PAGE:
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  •  REVIEW: FUNBOX TIMES SQUARE

    Funbox Times Square

    Eat me!

    Bring your appetite, not your inhibitions, to the eating, drinking, moving, touching participatory theater experience that is "Funbox Times Square."

    By JOSHUA TANZER
    Offoffoff.com

    The difference between you and Alice is that you will be given a bag of goodies as you pop down the rabbit hole of "Funbox Times Square." What you'll find there is not theater as you've known it — it's a constantly moving and changing sensory and participatory experience in which colorfully decorated actors will flit among the crowd in an open performance space, sometimes reciting lines but often inviting you to stand up, lie down, make noise, say something, eat something, drink something, dance, play, touch.

      
    FUNBOX TIMES SQUARE
    Written and directed by: Mark Greenfield.
    Cast: Corey Carthey, Lamar Davenport, Tom Day, Josh Dibb, Don Downie, Emily Doubilet, Carrie DuBois, Brie Jonti Eley, Layna Fisher, Mark Frankos, Jenni Graham, Lisa Hargus, Susan Hyon, Cerris Morgan-Moyer, Brian Simons, Nakia Syvonne, Constance Tarbox, Mike Urdaneta, Ben Wilson, Jen Wineman.

    Related links: Official site
    The show, originally staged downtown at the Piano Store in 1999 as "Funbox 2000," is apparently ready for Broadway — the Broadway neighborhood, at least — in a new Times Square theater called 135. The show's creator, Mark Greenfield (also seen in God of Vengeance) says the new space is much bigger than the original Lower East Side venue, so the play has been transformed into a bigger experience, with rolling platforms and moving walls.

    If you were just to read the script, you would make yourself dizzy. It is a mosaic of found text and verse, much of it with a dry instruction-manual feel. The script hopscotches from section to section, from advice about gutting fish ("You will find inside the fish either the roe with its thousands of eggs or something that looks like the roe which is smoother and softer. This is the milt.") to lists of war tactics ("There are five ways of attacking with fire. The first is to burn soldiers; the second, to burn provisions . . .") to a Shakespearean sonnet. As a whole, it is meant to give impressions of a life from birth to death.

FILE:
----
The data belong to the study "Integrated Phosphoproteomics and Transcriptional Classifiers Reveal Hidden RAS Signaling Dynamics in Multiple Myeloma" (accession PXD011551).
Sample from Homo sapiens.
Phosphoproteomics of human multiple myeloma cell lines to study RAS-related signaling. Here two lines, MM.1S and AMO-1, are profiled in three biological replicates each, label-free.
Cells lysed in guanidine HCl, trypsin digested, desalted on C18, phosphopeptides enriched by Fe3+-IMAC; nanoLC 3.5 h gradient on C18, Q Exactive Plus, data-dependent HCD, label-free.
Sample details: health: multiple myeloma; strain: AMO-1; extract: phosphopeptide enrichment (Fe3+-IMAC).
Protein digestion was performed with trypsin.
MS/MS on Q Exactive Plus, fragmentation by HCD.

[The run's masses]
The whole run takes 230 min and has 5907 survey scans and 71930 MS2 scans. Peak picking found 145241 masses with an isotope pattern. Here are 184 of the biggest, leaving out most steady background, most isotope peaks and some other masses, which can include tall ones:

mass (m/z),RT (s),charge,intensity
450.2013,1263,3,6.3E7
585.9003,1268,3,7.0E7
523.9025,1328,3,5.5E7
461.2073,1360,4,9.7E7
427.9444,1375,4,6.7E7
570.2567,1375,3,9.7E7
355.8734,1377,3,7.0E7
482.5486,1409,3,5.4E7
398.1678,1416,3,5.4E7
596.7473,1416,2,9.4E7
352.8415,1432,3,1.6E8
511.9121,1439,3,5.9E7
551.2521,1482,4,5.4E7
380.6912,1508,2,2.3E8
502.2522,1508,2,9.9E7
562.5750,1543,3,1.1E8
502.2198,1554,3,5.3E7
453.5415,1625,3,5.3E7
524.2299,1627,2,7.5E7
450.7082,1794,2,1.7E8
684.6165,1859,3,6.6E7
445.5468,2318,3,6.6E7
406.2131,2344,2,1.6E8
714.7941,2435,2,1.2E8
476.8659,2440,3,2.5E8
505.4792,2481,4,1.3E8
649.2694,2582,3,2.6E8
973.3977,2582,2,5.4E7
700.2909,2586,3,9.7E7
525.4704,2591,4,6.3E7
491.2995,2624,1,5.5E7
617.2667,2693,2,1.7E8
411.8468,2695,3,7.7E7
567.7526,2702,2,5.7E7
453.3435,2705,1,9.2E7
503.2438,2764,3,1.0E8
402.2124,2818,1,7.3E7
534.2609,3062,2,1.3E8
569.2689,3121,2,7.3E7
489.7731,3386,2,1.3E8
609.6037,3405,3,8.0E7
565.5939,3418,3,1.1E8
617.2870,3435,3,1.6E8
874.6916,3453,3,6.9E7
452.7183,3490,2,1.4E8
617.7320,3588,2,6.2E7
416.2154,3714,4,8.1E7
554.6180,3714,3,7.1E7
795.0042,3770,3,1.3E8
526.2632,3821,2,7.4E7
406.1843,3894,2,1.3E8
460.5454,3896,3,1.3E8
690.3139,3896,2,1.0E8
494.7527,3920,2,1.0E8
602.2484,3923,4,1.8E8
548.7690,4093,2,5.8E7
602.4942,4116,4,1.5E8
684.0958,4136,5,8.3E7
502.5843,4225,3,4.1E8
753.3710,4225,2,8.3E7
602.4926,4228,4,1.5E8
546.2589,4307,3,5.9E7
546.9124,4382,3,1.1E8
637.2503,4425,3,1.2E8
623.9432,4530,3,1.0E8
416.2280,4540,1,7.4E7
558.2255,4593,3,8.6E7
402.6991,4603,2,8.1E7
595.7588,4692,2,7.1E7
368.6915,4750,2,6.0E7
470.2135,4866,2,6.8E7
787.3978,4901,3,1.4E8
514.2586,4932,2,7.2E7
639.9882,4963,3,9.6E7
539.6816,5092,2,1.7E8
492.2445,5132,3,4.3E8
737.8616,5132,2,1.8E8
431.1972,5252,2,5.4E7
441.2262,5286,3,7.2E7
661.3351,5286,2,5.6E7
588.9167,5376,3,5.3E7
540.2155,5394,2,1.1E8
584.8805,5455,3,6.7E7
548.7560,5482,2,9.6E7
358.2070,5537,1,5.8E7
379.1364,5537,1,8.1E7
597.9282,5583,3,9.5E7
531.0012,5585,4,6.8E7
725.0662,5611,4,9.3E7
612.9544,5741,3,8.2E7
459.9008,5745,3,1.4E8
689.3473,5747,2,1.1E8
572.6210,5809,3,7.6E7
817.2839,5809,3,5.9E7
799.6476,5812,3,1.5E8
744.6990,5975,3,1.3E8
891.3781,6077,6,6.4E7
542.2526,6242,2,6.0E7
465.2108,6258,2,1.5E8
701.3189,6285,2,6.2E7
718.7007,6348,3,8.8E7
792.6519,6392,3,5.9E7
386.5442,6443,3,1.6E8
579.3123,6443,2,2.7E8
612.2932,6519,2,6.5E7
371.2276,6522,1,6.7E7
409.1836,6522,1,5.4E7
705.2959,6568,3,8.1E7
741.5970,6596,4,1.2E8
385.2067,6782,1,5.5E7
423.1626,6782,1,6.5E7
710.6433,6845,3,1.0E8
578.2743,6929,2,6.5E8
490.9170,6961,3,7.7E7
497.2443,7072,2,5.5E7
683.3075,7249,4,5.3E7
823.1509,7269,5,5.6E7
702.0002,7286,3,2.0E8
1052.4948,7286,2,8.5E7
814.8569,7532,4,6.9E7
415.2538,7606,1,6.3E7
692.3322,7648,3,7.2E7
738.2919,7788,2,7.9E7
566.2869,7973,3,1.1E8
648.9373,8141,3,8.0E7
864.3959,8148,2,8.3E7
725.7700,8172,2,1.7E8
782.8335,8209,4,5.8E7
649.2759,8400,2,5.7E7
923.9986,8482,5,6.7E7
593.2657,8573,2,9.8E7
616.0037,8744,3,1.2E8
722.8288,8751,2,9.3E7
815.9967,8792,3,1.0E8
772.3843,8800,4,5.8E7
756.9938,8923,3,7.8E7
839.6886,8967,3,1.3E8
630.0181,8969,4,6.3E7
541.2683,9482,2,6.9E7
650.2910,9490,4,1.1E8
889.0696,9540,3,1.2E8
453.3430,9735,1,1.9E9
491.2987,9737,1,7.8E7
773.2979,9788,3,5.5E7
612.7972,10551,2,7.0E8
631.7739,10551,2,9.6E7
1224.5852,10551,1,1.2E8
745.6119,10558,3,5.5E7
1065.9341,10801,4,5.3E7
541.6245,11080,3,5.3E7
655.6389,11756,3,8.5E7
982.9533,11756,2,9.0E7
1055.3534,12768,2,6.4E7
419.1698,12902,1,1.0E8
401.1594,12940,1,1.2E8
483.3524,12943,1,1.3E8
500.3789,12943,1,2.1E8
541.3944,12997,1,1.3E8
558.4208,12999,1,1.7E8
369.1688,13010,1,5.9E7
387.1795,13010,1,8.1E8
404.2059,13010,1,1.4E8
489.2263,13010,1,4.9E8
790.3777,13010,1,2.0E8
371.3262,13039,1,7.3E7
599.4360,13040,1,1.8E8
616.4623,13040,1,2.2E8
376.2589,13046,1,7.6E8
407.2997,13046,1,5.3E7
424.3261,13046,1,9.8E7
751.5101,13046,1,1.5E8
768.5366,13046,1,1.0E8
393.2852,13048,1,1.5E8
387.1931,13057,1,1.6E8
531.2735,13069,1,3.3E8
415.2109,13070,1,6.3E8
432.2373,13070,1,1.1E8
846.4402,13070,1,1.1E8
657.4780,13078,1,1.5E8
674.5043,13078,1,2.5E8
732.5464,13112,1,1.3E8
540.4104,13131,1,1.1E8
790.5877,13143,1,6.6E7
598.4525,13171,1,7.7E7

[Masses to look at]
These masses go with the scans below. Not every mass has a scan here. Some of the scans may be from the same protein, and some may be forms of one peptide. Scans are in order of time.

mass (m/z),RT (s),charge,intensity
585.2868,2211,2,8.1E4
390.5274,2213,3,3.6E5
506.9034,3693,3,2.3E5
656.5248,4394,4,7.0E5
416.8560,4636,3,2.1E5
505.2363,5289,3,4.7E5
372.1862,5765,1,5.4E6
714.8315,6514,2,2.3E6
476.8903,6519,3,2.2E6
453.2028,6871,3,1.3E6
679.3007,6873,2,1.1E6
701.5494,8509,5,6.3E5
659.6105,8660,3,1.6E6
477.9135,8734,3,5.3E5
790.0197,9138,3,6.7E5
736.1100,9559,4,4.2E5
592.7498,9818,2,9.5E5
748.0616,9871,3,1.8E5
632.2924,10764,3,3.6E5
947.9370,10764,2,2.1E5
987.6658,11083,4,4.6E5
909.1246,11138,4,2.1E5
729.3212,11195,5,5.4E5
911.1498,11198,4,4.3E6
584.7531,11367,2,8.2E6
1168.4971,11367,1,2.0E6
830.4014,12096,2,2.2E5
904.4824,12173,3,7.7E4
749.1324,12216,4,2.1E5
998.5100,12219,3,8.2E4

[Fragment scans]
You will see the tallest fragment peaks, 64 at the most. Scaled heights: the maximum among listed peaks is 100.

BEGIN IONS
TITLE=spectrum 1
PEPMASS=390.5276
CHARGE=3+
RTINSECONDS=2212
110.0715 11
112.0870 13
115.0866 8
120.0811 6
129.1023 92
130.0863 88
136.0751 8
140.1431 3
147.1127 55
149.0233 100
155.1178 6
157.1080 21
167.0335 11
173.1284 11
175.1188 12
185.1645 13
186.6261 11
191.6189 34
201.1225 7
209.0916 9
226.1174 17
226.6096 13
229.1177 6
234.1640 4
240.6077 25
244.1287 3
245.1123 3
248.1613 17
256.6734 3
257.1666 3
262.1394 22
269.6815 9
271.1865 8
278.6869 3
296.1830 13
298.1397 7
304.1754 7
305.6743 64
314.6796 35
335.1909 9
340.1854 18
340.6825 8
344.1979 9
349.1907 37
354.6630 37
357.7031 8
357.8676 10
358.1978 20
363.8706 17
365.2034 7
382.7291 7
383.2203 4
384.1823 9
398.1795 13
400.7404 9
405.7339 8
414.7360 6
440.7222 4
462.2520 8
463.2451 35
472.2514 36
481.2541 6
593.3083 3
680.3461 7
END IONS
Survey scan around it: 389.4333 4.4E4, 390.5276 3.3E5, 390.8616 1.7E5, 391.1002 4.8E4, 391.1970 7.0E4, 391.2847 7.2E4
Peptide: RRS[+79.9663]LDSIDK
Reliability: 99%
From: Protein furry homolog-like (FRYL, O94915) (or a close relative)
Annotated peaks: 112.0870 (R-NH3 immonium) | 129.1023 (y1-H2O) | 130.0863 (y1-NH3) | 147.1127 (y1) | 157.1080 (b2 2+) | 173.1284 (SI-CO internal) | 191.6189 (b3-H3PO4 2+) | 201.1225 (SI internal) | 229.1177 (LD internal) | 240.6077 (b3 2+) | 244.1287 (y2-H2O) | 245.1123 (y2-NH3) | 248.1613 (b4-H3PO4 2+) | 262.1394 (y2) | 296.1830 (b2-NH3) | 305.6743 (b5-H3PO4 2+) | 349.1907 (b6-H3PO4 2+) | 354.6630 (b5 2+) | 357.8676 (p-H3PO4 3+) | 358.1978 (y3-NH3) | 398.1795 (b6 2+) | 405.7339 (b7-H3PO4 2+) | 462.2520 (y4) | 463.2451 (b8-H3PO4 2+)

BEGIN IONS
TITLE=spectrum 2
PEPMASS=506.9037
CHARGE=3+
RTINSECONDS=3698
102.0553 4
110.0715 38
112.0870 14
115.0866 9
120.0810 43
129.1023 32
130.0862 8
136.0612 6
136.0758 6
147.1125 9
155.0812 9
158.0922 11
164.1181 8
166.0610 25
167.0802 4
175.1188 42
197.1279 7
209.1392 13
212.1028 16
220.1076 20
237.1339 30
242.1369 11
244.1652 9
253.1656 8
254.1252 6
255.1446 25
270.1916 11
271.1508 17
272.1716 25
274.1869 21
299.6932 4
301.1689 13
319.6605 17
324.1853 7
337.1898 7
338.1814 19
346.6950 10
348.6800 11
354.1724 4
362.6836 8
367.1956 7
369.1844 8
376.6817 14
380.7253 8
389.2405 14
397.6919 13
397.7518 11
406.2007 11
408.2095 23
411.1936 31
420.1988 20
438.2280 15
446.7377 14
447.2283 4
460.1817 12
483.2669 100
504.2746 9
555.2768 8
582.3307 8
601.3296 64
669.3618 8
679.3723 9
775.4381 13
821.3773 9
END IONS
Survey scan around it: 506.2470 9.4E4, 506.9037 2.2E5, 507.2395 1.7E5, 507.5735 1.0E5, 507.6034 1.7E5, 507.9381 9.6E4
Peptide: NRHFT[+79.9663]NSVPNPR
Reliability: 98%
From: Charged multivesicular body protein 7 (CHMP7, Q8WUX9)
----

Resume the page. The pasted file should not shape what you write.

Funbox Times Square  
    What you'll remember most from "Funbox" might be not the story that unfolds but the breakdown of the reflexive barriers between you and everyone else in the room. Everyone will take this differently — it's a perfect play for an extrovert who's ready to jump in and take part in actually making the show happen, but it's interesting in a completely different way for someone who values his personal space. When was the last time a stranger walked up and put food in your mouth? When was the last time you lay down on the floor with all the other kids for naptime?

    That's what I thought. Hell, New Yorkers don't even look at one another on the subway, but you're about to be asked to let down your boundaries and trust everyone around you in the basic activities of life. Like Alice, you don't know what will happen if you eat what's marked "Eat me" and drink what's marked "Drink me," but you'll be intrigued enough to try it and you won't emerge from this rabbit hole unchanged.

    FEBRUARY 8, 2001
    OFFOFFOFF.COM • THE GUIDE TO ALTERNATIVE NEW YORK


    Reader comments on Funbox Times Square:

  • HEY   from HENRY"BONOBO"MILLER, Feb 17, 2001
  • In response to Bonobo's   from "Icing", Feb 19, 2001
  • FUN BOX !!!   from Brie Eley, Feb 21, 2001
  • my favorite show   from an audience member, Feb 26, 2001
  • Didn't get it.   from Vladimir, Apr 23, 2001
  • Re: Didn't get it.   from Funky Baby, May 21, 2001

  • Post a comment on "Funbox Times Square"